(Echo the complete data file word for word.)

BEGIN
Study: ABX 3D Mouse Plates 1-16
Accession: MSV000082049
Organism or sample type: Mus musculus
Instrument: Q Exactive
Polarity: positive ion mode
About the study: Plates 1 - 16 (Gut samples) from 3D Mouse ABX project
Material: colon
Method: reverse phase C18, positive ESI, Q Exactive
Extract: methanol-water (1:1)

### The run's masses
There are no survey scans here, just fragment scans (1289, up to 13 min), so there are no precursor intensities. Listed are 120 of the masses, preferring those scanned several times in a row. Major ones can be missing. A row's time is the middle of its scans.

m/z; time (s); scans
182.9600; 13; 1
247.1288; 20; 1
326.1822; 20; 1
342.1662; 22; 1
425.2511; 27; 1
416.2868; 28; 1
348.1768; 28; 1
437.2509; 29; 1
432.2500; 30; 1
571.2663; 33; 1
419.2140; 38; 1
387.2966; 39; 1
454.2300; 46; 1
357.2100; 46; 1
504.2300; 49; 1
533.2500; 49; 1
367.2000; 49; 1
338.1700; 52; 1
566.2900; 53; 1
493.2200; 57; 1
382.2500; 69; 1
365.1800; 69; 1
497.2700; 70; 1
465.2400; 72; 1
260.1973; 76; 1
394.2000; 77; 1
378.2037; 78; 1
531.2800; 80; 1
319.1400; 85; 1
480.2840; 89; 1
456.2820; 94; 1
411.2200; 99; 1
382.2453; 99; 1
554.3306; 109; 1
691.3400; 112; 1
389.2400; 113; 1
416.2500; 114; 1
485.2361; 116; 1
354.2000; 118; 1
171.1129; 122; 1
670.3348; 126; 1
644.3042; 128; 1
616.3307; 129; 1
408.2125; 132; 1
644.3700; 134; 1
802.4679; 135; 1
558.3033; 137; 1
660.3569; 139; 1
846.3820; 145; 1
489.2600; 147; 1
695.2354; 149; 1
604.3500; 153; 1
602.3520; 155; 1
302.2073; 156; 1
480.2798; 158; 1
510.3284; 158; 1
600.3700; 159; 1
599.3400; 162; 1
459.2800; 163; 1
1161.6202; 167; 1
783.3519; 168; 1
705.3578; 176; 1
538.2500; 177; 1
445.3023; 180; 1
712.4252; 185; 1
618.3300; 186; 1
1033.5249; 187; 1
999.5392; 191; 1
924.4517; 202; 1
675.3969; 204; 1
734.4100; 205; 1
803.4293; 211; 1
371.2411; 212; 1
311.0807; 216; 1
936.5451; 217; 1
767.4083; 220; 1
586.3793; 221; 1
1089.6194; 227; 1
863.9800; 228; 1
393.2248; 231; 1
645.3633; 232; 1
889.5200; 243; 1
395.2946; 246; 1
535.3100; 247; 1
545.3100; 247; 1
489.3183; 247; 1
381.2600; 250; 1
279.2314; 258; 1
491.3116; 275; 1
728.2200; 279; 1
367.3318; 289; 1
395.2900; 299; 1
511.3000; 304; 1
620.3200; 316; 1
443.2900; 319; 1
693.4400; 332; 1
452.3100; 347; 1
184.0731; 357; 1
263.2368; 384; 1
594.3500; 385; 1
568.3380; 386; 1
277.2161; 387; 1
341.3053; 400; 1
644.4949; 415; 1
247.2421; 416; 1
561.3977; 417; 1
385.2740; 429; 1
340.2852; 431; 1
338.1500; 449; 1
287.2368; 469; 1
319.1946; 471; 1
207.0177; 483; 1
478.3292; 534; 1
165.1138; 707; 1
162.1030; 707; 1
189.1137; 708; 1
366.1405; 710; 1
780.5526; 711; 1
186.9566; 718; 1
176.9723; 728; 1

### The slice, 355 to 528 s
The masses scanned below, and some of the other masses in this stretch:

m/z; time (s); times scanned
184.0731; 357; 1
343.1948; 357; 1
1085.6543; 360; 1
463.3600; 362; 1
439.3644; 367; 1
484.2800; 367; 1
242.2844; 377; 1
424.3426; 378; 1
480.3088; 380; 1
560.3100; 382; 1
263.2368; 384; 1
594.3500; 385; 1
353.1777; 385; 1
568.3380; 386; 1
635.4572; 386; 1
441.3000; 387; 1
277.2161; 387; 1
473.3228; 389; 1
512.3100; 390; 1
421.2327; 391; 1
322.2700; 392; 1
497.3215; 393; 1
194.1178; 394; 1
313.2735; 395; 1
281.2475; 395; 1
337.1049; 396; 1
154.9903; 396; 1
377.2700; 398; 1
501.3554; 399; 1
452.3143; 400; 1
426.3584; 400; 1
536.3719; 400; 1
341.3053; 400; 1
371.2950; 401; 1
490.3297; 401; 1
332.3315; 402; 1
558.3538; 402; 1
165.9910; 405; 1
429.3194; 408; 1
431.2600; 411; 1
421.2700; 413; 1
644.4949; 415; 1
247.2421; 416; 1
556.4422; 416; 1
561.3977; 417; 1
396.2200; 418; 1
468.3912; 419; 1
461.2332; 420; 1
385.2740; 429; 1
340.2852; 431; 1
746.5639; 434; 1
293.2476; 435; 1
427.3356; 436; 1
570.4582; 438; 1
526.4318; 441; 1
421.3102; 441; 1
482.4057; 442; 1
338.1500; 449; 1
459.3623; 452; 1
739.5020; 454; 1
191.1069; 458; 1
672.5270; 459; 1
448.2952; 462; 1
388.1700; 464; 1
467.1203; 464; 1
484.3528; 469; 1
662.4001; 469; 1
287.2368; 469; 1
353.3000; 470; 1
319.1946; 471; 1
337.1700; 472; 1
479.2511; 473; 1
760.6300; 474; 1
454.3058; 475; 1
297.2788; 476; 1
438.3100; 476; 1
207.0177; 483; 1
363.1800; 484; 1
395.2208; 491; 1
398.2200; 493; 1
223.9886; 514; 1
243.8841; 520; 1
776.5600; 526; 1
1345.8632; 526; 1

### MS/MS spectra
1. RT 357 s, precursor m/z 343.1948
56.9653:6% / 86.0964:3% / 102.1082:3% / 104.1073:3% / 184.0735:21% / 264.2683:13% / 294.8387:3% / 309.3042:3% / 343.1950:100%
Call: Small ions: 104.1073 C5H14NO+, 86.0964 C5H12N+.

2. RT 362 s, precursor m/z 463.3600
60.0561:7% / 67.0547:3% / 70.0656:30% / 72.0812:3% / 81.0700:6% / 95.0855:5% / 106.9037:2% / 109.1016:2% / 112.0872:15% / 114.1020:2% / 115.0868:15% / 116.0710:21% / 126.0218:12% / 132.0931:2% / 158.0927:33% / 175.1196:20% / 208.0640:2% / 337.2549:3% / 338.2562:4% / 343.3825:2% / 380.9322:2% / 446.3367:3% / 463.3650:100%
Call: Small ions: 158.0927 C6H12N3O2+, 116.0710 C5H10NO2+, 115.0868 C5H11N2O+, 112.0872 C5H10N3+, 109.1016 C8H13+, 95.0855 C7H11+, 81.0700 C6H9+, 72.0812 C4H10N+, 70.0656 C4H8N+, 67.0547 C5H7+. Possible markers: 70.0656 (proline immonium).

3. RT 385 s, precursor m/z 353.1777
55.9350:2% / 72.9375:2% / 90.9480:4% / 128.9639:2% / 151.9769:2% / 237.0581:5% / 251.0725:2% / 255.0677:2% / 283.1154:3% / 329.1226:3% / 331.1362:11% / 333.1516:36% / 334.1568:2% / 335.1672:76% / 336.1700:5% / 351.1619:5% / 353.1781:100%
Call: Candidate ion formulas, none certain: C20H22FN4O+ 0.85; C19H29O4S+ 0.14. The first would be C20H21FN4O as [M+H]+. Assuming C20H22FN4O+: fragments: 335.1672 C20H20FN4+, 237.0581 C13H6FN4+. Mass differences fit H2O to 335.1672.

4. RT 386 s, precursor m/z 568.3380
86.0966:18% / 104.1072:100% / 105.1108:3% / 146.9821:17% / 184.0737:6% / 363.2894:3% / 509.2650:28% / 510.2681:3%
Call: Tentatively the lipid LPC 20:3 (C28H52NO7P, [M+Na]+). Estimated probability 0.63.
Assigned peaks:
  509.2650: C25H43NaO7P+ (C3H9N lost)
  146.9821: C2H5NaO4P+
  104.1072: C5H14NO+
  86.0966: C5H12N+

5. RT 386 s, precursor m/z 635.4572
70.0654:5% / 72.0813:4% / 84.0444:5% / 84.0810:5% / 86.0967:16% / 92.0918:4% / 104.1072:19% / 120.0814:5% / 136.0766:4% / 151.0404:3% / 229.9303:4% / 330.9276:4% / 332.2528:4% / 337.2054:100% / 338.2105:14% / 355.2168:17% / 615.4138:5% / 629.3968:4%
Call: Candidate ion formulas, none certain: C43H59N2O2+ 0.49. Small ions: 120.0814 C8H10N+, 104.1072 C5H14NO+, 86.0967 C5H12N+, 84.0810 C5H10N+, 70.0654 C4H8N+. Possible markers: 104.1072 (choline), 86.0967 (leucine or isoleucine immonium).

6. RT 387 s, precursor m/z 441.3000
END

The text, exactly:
Study: ABX 3D Mouse Plates 1-16
Accession: MSV000082049
Organism or sample type: Mus musculus
Instrument: Q Exactive
Polarity: positive ion mode
About the study: Plates 1 - 16 (Gut samples) from 3D Mouse ABX project
Material: colon
Method: reverse phase C18, positive ESI, Q Exactive
Extract: methanol-water (1:1)

### The run's masses
There are no survey scans here, just fragment scans (1289, up to 13 min), so there are no precursor intensities. Listed are 120 of the masses, preferring those scanned several times in a row. Major ones can be missing. A row's time is the middle of its scans.

m/z; time (s); scans
182.9600; 13; 1
247.1288; 20; 1
326.1822; 20; 1
342.1662; 22; 1
425.2511; 27; 1
416.2868; 28; 1
348.1768; 28; 1
437.2509; 29; 1
432.2500; 30; 1
571.2663; 33; 1
419.2140; 38; 1
387.2966; 39; 1
454.2300; 46; 1
357.2100; 46; 1
504.2300; 49; 1
533.2500; 49; 1
367.2000; 49; 1
338.1700; 52; 1
566.2900; 53; 1
493.2200; 57; 1
382.2500; 69; 1
365.1800; 69; 1
497.2700; 70; 1
465.2400; 72; 1
260.1973; 76; 1
394.2000; 77; 1
378.2037; 78; 1
531.2800; 80; 1
319.1400; 85; 1
480.2840; 89; 1
456.2820; 94; 1
411.2200; 99; 1
382.2453; 99; 1
554.3306; 109; 1
691.3400; 112; 1
389.2400; 113; 1
416.2500; 114; 1
485.2361; 116; 1
354.2000; 118; 1
171.1129; 122; 1
670.3348; 126; 1
644.3042; 128; 1
616.3307; 129; 1
408.2125; 132; 1
644.3700; 134; 1
802.4679; 135; 1
558.3033; 137; 1
660.3569; 139; 1
846.3820; 145; 1
489.2600; 147; 1
695.2354; 149; 1
604.3500; 153; 1
602.3520; 155; 1
302.2073; 156; 1
480.2798; 158; 1
510.3284; 158; 1
600.3700; 159; 1
599.3400; 162; 1
459.2800; 163; 1
1161.6202; 167; 1
783.3519; 168; 1
705.3578; 176; 1
538.2500; 177; 1
445.3023; 180; 1
712.4252; 185; 1
618.3300; 186; 1
1033.5249; 187; 1
999.5392; 191; 1
924.4517; 202; 1
675.3969; 204; 1
734.4100; 205; 1
803.4293; 211; 1
371.2411; 212; 1
311.0807; 216; 1
936.5451; 217; 1
767.4083; 220; 1
586.3793; 221; 1
1089.6194; 227; 1
863.9800; 228; 1
393.2248; 231; 1
645.3633; 232; 1
889.5200; 243; 1
395.2946; 246; 1
535.3100; 247; 1
545.3100; 247; 1
489.3183; 247; 1
381.2600; 250; 1
279.2314; 258; 1
491.3116; 275; 1
728.2200; 279; 1
367.3318; 289; 1
395.2900; 299; 1
511.3000; 304; 1
620.3200; 316; 1
443.2900; 319; 1
693.4400; 332; 1
452.3100; 347; 1
184.0731; 357; 1
263.2368; 384; 1
594.3500; 385; 1
568.3380; 386; 1
277.2161; 387; 1
341.3053; 400; 1
644.4949; 415; 1
247.2421; 416; 1
561.3977; 417; 1
385.2740; 429; 1
340.2852; 431; 1
338.1500; 449; 1
287.2368; 469; 1
319.1946; 471; 1
207.0177; 483; 1
478.3292; 534; 1
165.1138; 707; 1
162.1030; 707; 1
189.1137; 708; 1
366.1405; 710; 1
780.5526; 711; 1
186.9566; 718; 1
176.9723; 728; 1

### The slice, 355 to 528 s
The masses scanned below, and some of the other masses in this stretch:

m/z; time (s); times scanned
184.0731; 357; 1
343.1948; 357; 1
1085.6543; 360; 1
463.3600; 362; 1
439.3644; 367; 1
484.2800; 367; 1
242.2844; 377; 1
424.3426; 378; 1
480.3088; 380; 1
560.3100; 382; 1
263.2368; 384; 1
594.3500; 385; 1
353.1777; 385; 1
568.3380; 386; 1
635.4572; 386; 1
441.3000; 387; 1
277.2161; 387; 1
473.3228; 389; 1
512.3100; 390; 1
421.2327; 391; 1
322.2700; 392; 1
497.3215; 393; 1
194.1178; 394; 1
313.2735; 395; 1
281.2475; 395; 1
337.1049; 396; 1
154.9903; 396; 1
377.2700; 398; 1
501.3554; 399; 1
452.3143; 400; 1
426.3584; 400; 1
536.3719; 400; 1
341.3053; 400; 1
371.2950; 401; 1
490.3297; 401; 1
332.3315; 402; 1
558.3538; 402; 1
165.9910; 405; 1
429.3194; 408; 1
431.2600; 411; 1
421.2700; 413; 1
644.4949; 415; 1
247.2421; 416; 1
556.4422; 416; 1
561.3977; 417; 1
396.2200; 418; 1
468.3912; 419; 1
461.2332; 420; 1
385.2740; 429; 1
340.2852; 431; 1
746.5639; 434; 1
293.2476; 435; 1
427.3356; 436; 1
570.4582; 438; 1
526.4318; 441; 1
421.3102; 441; 1
482.4057; 442; 1
338.1500; 449; 1
459.3623; 452; 1
739.5020; 454; 1
191.1069; 458; 1
672.5270; 459; 1
448.2952; 462; 1
388.1700; 464; 1
467.1203; 464; 1
484.3528; 469; 1
662.4001; 469; 1
287.2368; 469; 1
353.3000; 470; 1
319.1946; 471; 1
337.1700; 472; 1
479.2511; 473; 1
760.6300; 474; 1
454.3058; 475; 1
297.2788; 476; 1
438.3100; 476; 1
207.0177; 483; 1
363.1800; 484; 1
395.2208; 491; 1
398.2200; 493; 1
223.9886; 514; 1
243.8841; 520; 1
776.5600; 526; 1
1345.8632; 526; 1

### MS/MS spectra
1. RT 357 s, precursor m/z 343.1948
56.9653:6% / 86.0964:3% / 102.1082:3% / 104.1073:3% / 184.0735:21% / 264.2683:13% / 294.8387:3% / 309.3042:3% / 343.1950:100%
Call: Small ions: 104.1073 C5H14NO+, 86.0964 C5H12N+.

2. RT 362 s, precursor m/z 463.3600
60.0561:7% / 67.0547:3% / 70.0656:30% / 72.0812:3% / 81.0700:6% / 95.0855:5% / 106.9037:2% / 109.1016:2% / 112.0872:15% / 114.1020:2% / 115.0868:15% / 116.0710:21% / 126.0218:12% / 132.0931:2% / 158.0927:33% / 175.1196:20% / 208.0640:2% / 337.2549:3% / 338.2562:4% / 343.3825:2% / 380.9322:2% / 446.3367:3% / 463.3650:100%
Call: Small ions: 158.0927 C6H12N3O2+, 116.0710 C5H10NO2+, 115.0868 C5H11N2O+, 112.0872 C5H10N3+, 109.1016 C8H13+, 95.0855 C7H11+, 81.0700 C6H9+, 72.0812 C4H10N+, 70.0656 C4H8N+, 67.0547 C5H7+. Possible markers: 70.0656 (proline immonium).

3. RT 385 s, precursor m/z 353.1777
55.9350:2% / 72.9375:2% / 90.9480:4% / 128.9639:2% / 151.9769:2% / 237.0581:5% / 251.0725:2% / 255.0677:2% / 283.1154:3% / 329.1226:3% / 331.1362:11% / 333.1516:36% / 334.1568:2% / 335.1672:76% / 336.1700:5% / 351.1619:5% / 353.1781:100%
Call: Candidate ion formulas, none certain: C20H22FN4O+ 0.85; C19H29O4S+ 0.14. The first would be C20H21FN4O as [M+H]+. Assuming C20H22FN4O+: fragments: 335.1672 C20H20FN4+, 237.0581 C13H6FN4+. Mass differences fit H2O to 335.1672.

4. RT 386 s, precursor m/z 568.3380
86.0966:18% / 104.1072:100% / 105.1108:3% / 146.9821:17% / 184.0737:6% / 363.2894:3% / 509.2650:28% / 510.2681:3%
Call: Tentatively the lipid LPC 20:3 (C28H52NO7P, [M+Na]+). Estimated probability 0.63.
Assigned peaks:
  509.2650: C25H43NaO7P+ (C3H9N lost)
  146.9821: C2H5NaO4P+
  104.1072: C5H14NO+
  86.0966: C5H12N+

5. RT 386 s, precursor m/z 635.4572
70.0654:5% / 72.0813:4% / 84.0444:5% / 84.0810:5% / 86.0967:16% / 92.0918:4% / 104.1072:19% / 120.0814:5% / 136.0766:4% / 151.0404:3% / 229.9303:4% / 330.9276:4% / 332.2528:4% / 337.2054:100% / 338.2105:14% / 355.2168:17% / 615.4138:5% / 629.3968:4%
Call: Candidate ion formulas, none certain: C43H59N2O2+ 0.49. Small ions: 120.0814 C8H10N+, 104.1072 C5H14NO+, 86.0967 C5H12N+, 84.0810 C5H10N+, 70.0654 C4H8N+. Possible markers: 104.1072 (choline), 86.0967 (leucine or isoleucine immonium).

6. RT 387 s, precursor m/z 441.3000